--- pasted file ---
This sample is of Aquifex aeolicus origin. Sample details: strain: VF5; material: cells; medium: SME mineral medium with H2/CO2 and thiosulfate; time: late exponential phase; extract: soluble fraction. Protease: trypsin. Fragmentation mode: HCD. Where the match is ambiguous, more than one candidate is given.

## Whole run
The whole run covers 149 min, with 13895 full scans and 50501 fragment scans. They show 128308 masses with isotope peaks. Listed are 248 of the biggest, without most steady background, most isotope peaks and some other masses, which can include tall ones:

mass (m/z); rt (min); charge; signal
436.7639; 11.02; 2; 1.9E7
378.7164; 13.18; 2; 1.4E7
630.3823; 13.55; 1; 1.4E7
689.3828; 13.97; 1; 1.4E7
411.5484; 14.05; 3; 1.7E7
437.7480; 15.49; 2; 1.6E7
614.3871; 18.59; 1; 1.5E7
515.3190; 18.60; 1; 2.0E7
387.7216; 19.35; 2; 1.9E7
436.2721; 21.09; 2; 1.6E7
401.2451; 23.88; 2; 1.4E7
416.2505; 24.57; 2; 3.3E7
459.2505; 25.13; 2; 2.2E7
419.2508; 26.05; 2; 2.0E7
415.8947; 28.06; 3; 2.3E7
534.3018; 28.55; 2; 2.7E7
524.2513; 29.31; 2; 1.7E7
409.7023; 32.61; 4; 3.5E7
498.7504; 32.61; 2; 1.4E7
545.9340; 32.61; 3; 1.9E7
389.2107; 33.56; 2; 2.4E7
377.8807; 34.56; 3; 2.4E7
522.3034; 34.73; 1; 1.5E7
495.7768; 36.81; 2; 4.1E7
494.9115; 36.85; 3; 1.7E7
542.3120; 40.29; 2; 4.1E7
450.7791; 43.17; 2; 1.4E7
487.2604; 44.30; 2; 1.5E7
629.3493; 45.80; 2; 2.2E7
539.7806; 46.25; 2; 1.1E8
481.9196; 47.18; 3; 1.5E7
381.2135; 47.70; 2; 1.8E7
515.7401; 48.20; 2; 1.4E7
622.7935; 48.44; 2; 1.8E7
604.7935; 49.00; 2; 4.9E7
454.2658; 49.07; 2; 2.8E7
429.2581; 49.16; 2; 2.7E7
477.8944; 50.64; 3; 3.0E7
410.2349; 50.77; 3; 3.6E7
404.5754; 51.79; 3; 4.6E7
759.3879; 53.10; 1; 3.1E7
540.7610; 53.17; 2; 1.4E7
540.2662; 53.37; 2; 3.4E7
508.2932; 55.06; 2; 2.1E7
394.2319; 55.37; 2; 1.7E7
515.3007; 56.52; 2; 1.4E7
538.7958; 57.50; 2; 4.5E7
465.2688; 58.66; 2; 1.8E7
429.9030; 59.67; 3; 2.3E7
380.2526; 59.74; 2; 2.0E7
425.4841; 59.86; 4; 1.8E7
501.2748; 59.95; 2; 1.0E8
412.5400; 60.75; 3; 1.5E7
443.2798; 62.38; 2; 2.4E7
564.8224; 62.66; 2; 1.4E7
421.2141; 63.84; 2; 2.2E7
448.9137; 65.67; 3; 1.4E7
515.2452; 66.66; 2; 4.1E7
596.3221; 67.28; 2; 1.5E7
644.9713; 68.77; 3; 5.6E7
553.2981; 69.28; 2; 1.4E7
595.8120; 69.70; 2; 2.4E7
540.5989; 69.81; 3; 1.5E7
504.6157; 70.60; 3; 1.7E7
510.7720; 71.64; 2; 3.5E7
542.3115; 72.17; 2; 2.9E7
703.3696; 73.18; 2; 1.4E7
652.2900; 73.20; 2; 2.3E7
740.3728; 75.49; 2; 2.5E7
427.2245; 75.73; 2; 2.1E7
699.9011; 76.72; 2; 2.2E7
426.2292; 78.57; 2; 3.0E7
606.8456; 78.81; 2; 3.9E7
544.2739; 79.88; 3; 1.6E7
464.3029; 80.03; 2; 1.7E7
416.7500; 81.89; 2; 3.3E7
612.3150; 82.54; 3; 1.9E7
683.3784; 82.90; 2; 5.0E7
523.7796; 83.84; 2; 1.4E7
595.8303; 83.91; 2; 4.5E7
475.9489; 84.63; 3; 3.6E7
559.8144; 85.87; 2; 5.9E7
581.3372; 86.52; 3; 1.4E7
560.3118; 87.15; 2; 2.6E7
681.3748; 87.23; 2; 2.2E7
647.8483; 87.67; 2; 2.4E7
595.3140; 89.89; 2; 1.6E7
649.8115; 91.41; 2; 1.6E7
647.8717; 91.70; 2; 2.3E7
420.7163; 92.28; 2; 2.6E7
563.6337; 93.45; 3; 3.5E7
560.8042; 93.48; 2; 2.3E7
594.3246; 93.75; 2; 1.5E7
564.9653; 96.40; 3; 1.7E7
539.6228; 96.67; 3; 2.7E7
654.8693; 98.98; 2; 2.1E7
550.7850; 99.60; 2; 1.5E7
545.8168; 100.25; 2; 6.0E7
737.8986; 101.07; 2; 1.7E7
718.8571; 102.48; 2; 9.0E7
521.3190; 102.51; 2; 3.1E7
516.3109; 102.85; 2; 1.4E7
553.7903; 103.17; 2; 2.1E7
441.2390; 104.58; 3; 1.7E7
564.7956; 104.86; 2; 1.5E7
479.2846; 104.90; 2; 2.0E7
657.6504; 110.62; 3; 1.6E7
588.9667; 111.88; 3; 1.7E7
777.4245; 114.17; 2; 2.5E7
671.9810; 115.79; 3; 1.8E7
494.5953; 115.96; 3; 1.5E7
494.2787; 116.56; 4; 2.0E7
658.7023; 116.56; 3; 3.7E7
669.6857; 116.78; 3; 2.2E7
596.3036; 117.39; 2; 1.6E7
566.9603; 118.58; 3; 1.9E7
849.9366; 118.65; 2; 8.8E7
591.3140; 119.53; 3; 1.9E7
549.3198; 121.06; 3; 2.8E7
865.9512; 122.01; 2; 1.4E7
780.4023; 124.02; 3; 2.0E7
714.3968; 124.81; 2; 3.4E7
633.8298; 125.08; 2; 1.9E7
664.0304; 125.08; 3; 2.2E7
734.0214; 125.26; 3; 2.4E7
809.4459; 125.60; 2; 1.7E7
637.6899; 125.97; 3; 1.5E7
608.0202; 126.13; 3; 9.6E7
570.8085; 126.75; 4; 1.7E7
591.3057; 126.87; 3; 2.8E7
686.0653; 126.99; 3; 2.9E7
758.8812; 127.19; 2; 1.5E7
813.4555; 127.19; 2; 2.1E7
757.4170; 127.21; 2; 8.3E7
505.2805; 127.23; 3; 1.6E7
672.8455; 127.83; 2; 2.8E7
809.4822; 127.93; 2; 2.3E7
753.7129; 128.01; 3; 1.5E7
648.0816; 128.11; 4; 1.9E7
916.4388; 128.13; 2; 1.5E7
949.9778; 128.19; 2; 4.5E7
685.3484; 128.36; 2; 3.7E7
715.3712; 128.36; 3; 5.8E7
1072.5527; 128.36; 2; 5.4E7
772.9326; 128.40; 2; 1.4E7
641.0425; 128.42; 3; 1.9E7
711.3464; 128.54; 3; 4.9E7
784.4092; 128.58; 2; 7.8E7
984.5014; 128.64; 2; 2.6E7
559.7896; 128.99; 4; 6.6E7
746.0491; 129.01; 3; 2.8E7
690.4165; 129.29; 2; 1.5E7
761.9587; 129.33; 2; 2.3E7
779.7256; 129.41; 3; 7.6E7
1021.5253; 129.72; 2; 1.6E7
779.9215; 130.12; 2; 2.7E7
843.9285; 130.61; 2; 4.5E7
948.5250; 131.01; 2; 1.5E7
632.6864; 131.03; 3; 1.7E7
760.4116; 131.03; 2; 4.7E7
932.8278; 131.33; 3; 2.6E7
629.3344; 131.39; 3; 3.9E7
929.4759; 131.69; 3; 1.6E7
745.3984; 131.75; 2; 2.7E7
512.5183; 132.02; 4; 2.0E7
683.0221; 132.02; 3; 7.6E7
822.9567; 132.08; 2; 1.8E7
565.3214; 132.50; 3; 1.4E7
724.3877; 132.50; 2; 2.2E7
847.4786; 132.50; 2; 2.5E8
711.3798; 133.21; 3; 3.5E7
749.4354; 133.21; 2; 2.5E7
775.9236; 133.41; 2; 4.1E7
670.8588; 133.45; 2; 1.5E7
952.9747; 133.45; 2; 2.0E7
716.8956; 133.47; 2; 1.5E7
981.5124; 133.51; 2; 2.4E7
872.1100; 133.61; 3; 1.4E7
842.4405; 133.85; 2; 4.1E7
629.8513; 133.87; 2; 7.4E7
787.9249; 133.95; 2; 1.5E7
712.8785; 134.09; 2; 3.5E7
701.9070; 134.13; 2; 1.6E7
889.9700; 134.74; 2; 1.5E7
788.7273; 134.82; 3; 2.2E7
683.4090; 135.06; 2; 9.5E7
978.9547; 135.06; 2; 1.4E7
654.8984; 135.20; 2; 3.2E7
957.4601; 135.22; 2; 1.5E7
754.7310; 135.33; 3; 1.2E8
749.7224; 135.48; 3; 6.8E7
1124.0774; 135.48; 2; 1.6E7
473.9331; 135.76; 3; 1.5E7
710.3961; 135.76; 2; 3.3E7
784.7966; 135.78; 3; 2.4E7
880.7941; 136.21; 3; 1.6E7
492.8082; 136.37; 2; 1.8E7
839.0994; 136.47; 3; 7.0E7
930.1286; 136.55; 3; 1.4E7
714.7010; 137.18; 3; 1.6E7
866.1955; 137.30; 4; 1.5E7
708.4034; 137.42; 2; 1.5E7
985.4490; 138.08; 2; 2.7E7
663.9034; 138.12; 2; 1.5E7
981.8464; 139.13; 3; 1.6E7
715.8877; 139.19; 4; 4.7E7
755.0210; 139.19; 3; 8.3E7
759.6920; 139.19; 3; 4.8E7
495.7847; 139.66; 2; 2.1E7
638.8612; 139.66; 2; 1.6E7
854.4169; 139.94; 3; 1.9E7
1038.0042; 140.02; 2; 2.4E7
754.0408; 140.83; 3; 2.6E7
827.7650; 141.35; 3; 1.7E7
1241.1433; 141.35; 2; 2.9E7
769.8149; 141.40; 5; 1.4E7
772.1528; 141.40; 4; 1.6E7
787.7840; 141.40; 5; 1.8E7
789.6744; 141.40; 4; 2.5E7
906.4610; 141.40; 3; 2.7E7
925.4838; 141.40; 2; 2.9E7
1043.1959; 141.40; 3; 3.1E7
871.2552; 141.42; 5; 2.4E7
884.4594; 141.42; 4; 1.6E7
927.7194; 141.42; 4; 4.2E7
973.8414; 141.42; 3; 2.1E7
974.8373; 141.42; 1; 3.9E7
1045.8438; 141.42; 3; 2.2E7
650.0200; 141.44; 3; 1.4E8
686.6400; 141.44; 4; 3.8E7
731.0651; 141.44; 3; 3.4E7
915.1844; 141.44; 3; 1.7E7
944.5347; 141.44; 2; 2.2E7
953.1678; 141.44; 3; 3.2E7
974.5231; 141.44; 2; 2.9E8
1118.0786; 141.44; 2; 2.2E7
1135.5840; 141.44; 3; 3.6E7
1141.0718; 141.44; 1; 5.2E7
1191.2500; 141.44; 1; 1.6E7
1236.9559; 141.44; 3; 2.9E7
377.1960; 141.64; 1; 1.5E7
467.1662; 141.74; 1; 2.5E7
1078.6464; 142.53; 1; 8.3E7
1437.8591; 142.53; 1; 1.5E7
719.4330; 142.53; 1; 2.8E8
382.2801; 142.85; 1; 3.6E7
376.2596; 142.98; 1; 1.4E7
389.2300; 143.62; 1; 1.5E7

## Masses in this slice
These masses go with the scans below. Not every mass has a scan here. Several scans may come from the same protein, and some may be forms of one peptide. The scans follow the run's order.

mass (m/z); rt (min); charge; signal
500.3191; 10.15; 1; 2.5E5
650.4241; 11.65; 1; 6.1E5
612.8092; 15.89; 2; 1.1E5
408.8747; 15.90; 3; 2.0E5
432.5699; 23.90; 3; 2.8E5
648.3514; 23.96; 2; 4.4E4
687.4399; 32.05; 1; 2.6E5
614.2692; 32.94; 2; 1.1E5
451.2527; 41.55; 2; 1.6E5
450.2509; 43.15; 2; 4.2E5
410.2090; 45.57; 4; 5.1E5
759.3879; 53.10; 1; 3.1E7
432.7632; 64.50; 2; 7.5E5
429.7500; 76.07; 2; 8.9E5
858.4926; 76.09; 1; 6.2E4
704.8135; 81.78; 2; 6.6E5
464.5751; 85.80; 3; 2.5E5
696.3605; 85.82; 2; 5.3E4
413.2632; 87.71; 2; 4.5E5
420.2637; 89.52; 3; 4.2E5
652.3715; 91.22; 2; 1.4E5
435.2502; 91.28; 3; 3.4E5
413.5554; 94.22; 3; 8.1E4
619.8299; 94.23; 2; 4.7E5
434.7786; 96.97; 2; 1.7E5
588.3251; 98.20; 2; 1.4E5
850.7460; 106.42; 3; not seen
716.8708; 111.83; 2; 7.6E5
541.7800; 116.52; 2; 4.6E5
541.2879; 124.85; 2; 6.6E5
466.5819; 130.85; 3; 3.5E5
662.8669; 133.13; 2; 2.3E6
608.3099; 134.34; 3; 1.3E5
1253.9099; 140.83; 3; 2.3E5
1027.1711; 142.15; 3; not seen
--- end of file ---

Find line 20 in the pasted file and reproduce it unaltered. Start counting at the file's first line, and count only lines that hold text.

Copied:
534.3018; 28.55; 2; 2.7E7